- although the original requirement under the DDA that an employee had to prove the existence of a clinically well-recognised illness was removed in 2005, Tribunals should still look behind the often very general descriptions that are given to mental illnesses such as ‘depression’ or ‘stress’. Specialists called to give evidence for either party will need to be as precise as possible about the actual adverse effects on that individual, not the possible varieties which the complaint may take or the different ways it may affect different people. Sadly for employers, disproving an impact on the usual indicators of memory or concentration may be an uphill struggle, especially where the effects no longer need to be tied to a specific clinical illness with established medical symptoms.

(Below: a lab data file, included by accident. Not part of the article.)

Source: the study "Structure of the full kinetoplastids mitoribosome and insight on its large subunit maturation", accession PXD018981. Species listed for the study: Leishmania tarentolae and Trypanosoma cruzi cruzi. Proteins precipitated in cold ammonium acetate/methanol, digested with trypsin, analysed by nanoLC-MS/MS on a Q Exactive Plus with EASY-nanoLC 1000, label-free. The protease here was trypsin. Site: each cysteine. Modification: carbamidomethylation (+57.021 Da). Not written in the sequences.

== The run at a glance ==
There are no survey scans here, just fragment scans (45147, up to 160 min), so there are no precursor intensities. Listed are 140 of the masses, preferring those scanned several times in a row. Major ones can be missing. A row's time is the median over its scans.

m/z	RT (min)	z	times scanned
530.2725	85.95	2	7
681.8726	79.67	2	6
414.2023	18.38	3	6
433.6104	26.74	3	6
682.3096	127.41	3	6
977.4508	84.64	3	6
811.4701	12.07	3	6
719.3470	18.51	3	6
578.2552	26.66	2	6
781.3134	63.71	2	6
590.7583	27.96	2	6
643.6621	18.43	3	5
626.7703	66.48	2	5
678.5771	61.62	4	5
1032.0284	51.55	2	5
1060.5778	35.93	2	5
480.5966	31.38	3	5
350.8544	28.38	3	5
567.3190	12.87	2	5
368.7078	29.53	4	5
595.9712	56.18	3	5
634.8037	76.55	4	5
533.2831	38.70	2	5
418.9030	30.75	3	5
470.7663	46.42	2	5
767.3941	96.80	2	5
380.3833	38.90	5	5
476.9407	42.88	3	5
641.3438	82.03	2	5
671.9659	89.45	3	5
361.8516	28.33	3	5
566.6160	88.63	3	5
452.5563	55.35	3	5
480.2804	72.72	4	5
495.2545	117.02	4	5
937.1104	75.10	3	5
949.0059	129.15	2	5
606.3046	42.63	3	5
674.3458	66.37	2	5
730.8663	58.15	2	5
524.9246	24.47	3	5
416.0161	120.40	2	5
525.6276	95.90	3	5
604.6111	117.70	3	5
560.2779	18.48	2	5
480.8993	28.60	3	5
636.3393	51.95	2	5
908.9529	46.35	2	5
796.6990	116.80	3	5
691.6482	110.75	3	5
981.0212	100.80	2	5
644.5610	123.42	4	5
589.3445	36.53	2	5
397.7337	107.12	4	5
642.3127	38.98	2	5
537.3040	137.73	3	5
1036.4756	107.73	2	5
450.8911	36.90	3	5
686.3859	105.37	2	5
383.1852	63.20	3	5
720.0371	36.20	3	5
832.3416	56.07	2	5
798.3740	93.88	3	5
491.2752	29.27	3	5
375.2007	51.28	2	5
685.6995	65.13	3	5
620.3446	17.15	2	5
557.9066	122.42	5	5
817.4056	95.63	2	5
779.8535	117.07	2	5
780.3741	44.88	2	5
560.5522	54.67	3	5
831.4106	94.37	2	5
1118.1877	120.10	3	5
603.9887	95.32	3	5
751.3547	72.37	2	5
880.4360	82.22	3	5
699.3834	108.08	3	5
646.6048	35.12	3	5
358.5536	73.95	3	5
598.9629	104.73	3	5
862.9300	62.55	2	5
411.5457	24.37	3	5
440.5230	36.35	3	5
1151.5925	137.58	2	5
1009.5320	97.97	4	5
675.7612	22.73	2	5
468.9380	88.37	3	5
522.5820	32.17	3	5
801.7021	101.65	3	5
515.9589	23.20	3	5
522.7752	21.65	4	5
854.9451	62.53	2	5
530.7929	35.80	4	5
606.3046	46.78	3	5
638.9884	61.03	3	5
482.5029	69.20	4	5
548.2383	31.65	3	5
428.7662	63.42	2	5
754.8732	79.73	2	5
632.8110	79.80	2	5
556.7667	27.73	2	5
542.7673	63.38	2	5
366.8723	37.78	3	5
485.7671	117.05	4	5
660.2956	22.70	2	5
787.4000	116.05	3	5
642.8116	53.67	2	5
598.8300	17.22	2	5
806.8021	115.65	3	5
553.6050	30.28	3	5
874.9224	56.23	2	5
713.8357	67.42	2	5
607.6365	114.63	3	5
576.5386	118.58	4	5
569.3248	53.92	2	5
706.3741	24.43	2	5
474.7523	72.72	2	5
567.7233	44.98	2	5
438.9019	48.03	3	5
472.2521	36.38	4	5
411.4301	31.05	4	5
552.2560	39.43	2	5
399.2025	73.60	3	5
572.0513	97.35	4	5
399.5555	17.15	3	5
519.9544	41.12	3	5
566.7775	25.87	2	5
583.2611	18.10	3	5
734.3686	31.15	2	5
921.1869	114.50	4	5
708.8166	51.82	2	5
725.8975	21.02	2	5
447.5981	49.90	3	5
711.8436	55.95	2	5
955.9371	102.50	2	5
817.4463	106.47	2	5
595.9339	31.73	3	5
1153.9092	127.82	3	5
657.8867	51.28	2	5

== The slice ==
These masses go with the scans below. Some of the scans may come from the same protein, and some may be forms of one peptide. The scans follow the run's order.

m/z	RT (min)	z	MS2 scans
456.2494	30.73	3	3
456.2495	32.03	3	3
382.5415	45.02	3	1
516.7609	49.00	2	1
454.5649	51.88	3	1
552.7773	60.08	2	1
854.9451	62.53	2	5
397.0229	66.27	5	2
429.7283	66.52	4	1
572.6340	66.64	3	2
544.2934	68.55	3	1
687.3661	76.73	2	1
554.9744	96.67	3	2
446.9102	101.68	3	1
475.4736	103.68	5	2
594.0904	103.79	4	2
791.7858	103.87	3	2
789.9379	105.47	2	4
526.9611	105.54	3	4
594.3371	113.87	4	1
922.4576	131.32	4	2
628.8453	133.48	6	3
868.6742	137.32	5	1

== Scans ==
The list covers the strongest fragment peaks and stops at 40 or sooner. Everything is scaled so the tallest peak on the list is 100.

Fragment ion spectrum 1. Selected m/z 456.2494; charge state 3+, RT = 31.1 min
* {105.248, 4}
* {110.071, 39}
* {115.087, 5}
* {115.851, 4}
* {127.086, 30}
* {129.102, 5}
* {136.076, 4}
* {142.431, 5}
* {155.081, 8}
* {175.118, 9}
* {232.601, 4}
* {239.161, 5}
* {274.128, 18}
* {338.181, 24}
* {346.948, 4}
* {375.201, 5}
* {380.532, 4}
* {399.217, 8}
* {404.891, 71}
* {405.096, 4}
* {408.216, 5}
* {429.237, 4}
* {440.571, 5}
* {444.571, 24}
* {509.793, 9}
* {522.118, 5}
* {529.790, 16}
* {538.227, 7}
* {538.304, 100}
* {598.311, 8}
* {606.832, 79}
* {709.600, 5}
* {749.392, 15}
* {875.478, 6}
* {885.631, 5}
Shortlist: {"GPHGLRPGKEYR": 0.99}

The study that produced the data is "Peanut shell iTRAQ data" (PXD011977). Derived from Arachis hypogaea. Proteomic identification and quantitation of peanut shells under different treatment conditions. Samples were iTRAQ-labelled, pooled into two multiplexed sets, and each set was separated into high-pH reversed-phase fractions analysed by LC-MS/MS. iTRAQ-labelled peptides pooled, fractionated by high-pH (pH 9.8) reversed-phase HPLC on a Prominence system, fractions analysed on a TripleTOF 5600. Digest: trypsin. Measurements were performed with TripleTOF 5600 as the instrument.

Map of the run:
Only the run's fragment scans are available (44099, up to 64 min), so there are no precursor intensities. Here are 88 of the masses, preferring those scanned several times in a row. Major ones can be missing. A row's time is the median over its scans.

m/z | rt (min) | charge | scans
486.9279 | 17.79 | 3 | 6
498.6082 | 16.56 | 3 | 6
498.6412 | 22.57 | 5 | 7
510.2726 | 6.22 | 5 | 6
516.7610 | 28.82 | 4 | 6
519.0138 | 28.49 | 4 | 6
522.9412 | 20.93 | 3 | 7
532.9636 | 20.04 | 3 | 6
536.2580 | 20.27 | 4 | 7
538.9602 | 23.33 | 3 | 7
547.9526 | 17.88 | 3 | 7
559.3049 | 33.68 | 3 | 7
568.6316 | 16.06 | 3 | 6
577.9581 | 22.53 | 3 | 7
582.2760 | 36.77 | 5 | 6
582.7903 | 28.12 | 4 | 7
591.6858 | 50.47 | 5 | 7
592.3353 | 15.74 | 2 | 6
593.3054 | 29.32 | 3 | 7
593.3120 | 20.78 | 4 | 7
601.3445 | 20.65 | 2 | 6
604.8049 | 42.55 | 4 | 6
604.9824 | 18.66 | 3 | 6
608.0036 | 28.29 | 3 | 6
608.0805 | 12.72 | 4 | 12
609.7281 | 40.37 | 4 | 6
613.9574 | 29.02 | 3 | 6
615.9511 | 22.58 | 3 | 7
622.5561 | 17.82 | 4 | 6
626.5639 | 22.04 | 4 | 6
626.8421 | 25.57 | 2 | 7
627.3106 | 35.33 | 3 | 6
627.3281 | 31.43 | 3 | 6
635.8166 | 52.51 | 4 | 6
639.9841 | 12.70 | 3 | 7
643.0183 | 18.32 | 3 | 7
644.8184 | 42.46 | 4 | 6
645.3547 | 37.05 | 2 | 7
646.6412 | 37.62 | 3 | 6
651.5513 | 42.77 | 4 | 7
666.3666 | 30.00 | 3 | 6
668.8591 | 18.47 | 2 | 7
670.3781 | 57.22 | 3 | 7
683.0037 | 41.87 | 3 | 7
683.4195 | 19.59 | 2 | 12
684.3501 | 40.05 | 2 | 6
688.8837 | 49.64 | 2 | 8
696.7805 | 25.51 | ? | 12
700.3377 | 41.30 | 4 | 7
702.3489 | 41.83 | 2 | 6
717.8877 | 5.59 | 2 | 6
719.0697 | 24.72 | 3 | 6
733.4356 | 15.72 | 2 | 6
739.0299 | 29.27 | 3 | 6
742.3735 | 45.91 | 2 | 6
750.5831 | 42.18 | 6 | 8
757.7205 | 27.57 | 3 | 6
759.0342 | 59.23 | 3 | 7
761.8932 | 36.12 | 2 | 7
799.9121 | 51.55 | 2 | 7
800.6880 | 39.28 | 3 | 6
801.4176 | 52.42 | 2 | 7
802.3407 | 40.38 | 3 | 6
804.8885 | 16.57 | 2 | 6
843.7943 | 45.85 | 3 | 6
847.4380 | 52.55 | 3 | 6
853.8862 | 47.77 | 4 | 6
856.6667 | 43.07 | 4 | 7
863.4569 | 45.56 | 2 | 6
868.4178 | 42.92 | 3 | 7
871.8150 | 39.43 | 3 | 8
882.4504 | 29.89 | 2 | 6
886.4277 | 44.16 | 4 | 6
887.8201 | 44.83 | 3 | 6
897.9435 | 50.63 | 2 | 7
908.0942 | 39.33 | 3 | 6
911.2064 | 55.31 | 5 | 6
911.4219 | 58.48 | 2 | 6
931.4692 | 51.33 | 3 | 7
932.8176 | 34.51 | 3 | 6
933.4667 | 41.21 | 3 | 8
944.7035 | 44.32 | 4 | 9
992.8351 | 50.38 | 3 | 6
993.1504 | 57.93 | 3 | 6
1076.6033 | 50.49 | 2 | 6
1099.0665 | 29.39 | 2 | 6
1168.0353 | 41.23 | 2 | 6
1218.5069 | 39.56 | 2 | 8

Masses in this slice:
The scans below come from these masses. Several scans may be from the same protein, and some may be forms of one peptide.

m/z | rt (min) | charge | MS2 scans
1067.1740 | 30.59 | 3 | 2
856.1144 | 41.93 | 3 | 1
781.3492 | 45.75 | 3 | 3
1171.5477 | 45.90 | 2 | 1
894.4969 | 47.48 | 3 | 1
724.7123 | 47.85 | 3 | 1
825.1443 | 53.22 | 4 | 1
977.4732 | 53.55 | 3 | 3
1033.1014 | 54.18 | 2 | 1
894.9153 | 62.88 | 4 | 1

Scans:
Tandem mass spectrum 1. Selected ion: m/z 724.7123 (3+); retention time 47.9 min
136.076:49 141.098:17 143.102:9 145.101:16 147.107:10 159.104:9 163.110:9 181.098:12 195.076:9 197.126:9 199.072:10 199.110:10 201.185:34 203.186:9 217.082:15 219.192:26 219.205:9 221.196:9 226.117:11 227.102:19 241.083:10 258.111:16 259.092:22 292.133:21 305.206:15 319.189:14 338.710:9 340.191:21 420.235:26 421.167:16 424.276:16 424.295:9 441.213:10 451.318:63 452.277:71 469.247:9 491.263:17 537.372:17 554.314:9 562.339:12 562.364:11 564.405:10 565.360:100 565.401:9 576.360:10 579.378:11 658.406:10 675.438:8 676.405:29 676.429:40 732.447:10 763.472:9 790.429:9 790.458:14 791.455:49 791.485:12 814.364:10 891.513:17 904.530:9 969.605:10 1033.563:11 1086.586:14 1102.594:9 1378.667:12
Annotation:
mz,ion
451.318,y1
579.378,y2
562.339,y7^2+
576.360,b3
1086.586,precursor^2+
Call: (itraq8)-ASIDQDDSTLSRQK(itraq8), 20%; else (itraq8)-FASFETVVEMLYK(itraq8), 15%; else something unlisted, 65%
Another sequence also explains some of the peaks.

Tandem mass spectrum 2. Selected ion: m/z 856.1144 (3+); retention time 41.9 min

The EAT also clarified the role of a GP’s evidence in mental impairment cases. In J’s case the Tribunal did not take into account the evidence of J’s GP (which was that J was suffering from clinical depression) on the basis that the GP was not an expert or a specialist in the field of mental illness. The GP had been J’s doctor throughout the relevant periods and her evidence as to J’s daily state was not contradicted by either of the (more sceptical) psychiatrists’ reports that the Tribunal did take into account. The EAT considered that the GP’s evidence should have been taken into account as although this one was not a specialist, GPs frequently deal with individuals suffering from depression, and therefore can express an opinion on it. Moreover, there was little dispute as to how the condition, whatever it was, actually impacted on J.